Volunteers are the backbone of the church. I have volunteered in a myriad of roles as well as serving as on church staff leading ministry, coordinating many volunteers. When workers are not used well, they don’t volunteer very long.
Volunteers must feel valued, needed, and well placed. They tend to be competent, smart, and experienced. To use such people well, tap into those strengths so they know that they are not simply there to handle your to-do list. You must include them in the discussion as to how the event, program, small group, etc. will be done. Involve them in the planning. Instead of micro-managing them, train them to carry out their responsibilities.
Always check on a new volunteer’s progress, but don’t panic if she is not doing it your way or according to your timing. If you find that someone is lagging too far behind, however, it is best to sit down with her and ask if there are personal or coordination issues that are causing delays.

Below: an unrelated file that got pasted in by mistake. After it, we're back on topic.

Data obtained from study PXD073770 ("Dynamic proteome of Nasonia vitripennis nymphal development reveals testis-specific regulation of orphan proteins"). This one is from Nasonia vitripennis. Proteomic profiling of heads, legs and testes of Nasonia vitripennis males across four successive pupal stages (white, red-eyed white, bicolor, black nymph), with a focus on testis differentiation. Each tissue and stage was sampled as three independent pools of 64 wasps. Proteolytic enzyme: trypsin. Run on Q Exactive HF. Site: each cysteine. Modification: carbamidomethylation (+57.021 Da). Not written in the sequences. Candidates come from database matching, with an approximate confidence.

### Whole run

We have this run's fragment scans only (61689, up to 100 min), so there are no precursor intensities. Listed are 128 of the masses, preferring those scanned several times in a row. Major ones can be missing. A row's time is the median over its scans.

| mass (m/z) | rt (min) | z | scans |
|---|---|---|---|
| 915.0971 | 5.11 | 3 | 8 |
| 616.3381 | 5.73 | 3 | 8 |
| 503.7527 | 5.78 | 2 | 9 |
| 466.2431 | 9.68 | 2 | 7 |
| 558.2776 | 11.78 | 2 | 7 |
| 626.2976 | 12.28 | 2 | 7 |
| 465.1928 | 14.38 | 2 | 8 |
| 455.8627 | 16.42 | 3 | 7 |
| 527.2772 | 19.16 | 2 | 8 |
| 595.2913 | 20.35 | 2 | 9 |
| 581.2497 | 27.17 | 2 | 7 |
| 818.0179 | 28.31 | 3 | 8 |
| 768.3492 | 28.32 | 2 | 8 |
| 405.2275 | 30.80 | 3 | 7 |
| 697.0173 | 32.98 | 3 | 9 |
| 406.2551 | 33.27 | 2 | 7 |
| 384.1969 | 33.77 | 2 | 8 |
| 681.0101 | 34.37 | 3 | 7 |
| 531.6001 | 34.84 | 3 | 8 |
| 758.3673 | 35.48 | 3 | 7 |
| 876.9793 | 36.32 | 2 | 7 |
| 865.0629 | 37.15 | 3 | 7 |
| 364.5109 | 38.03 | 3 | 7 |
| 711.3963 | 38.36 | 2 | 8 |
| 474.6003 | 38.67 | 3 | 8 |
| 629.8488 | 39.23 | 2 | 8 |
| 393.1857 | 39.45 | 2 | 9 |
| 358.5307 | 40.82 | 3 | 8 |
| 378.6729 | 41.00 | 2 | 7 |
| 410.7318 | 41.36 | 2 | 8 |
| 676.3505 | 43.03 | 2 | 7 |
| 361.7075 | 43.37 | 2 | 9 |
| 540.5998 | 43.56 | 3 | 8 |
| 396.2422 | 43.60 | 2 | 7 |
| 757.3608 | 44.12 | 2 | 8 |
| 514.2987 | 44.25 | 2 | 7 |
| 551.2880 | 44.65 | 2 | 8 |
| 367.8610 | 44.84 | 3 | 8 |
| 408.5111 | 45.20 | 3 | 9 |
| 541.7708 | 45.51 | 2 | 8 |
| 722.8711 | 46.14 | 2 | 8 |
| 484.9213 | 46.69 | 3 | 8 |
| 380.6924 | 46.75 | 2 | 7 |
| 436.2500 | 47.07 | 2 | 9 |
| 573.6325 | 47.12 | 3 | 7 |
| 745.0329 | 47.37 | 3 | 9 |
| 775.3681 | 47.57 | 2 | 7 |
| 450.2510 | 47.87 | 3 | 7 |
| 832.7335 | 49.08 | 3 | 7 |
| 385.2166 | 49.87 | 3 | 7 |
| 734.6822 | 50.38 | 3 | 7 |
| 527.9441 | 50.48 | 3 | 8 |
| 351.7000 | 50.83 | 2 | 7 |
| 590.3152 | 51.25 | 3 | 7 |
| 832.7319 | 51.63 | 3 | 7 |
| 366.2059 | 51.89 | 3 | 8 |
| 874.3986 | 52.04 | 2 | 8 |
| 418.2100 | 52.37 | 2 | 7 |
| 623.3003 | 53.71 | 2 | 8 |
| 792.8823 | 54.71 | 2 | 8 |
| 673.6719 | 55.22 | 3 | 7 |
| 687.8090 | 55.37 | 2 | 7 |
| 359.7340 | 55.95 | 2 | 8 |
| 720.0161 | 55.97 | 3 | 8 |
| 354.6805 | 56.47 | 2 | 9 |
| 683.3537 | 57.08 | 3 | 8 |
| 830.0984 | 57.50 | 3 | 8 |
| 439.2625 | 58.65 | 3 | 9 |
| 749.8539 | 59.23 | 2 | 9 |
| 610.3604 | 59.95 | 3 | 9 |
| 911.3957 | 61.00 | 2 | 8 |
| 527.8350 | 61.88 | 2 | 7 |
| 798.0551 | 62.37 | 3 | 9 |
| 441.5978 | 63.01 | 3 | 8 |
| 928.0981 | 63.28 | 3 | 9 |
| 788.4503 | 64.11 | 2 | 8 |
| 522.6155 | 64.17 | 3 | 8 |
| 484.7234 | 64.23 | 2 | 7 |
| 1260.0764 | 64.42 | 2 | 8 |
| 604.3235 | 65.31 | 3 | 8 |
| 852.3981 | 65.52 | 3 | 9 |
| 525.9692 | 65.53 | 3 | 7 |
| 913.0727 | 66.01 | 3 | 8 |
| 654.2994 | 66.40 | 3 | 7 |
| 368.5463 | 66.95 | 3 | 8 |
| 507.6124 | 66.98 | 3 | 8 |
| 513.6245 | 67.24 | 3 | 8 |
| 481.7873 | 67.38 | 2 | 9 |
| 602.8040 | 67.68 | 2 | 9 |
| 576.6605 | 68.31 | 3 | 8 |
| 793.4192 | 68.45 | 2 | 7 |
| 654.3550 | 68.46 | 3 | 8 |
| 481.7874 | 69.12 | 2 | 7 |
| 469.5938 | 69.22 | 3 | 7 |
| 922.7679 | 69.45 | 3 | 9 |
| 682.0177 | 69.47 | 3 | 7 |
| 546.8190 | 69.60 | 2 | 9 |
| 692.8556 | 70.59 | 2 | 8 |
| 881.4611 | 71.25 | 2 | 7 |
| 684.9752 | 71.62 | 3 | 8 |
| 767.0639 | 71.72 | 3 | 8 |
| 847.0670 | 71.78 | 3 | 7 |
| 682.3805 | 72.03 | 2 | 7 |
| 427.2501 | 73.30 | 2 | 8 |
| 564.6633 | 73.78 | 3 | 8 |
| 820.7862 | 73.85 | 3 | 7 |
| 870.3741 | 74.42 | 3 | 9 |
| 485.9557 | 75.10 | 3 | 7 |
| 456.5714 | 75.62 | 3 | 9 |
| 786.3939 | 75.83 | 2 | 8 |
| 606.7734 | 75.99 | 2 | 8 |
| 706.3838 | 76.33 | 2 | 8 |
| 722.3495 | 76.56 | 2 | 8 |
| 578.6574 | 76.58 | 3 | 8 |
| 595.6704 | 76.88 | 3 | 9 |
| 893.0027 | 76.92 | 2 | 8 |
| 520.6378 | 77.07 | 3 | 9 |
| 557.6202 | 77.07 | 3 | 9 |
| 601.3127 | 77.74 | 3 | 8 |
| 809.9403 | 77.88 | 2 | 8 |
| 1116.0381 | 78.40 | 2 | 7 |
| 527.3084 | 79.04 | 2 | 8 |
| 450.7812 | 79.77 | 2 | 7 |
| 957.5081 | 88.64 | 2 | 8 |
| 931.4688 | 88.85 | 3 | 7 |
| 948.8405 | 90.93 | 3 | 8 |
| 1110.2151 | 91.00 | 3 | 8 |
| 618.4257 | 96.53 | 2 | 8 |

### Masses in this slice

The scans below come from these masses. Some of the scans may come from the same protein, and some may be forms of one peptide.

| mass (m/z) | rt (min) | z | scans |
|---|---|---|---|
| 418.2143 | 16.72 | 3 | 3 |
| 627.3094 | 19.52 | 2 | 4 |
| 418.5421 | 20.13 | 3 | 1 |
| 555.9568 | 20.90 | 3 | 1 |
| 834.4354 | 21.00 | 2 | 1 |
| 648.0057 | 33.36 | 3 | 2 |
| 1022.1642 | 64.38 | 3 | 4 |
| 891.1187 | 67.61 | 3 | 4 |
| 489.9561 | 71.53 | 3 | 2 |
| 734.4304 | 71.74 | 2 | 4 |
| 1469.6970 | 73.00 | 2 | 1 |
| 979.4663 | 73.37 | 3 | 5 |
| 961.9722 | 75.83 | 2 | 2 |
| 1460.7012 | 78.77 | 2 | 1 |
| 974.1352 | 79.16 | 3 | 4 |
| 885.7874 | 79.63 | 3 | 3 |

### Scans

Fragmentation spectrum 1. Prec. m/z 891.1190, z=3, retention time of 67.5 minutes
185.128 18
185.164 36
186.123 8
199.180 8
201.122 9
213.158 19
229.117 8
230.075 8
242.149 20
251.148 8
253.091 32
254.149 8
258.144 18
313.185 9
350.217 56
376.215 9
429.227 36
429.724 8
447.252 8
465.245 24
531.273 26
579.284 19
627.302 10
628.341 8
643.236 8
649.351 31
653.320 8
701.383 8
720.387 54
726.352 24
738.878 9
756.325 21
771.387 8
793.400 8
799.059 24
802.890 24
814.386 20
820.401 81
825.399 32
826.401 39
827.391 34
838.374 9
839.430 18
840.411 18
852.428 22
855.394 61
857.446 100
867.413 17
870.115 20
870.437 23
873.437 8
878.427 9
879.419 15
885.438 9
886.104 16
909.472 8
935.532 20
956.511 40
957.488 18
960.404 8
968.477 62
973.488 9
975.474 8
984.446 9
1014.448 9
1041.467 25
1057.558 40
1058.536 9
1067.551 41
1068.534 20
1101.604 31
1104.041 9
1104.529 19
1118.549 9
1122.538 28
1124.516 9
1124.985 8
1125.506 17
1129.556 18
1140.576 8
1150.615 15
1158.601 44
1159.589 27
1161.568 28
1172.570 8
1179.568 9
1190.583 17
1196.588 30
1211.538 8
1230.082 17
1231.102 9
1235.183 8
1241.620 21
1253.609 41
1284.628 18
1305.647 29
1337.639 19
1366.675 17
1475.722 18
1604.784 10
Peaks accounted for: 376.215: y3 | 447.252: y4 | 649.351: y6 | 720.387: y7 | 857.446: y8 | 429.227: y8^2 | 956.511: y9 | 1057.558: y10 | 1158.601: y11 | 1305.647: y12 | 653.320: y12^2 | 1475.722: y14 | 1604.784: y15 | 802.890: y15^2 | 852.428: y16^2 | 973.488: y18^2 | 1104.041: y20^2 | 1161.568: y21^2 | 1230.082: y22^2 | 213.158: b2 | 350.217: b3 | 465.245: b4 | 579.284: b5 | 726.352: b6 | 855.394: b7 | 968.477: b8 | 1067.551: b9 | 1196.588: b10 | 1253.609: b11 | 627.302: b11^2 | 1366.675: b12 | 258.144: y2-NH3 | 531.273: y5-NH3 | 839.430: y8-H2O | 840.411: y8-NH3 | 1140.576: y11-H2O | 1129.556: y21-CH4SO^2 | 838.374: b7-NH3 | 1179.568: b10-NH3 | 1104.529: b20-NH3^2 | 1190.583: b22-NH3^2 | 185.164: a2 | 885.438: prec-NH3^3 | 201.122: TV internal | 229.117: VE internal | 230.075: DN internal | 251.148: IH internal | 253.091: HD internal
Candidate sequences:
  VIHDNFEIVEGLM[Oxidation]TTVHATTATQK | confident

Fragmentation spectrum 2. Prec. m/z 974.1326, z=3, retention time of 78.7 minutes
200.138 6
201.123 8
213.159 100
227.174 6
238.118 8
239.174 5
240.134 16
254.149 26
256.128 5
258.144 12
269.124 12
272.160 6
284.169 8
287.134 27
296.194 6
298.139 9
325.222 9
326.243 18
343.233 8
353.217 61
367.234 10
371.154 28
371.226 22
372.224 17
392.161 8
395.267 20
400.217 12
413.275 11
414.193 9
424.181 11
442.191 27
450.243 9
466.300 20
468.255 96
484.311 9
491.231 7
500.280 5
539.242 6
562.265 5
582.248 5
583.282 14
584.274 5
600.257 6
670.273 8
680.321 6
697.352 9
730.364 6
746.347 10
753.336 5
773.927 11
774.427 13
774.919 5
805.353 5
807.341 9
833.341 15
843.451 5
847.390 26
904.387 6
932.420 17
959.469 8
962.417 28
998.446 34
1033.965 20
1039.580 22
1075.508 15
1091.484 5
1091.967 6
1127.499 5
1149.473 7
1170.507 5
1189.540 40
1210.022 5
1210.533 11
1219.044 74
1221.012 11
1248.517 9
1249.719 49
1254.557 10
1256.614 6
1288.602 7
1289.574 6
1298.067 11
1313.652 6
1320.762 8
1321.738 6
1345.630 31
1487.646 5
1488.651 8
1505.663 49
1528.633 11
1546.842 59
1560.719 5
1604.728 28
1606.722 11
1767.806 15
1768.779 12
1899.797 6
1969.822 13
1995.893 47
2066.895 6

As you match a volunteer with a responsibility, talk to them about what they love to do and what they do well. Using them within their gifting places them where God has designed them to thrive. But keeping in mind that most positions contain some elements that will bring out their weaknesses, discuss those aspects of the role as well.
Write a job description for every position so there are no surprises. Although this takes a lot of time on your part, it is worth the investment in the future and in your team member. Volunteers often tell me that the person who recruited them was less than open about the work involved. Don’t fear a refusal. You don’t need warm bodies but volunteers who are all in.
Make sure your volunteer catches the ministry’s vision because that keeps her going. If a potential helper doesn’t share your dream, she will be unwilling to persevere when things go wrong—and they will.
When their responsibilities are over, acknowledge your volunteers in a public way if possible. Show your appreciation by taking the extra time needed to write them notes and even giving small gifts, if possible.
In God’s bigger picture of his kingdom work, your volunteers are there to serve God and you are there to serve them. Love on them; appreciate them; train them; and help them see their responsibilities as God’s eternal work. If you do that, you will have volunteers that stick with you for the long run.
The women in the picture comprised my final leadership team when I worked on church staff. They are wonderful, precious women that I love dearly. Having teams of volunteers is a blessing!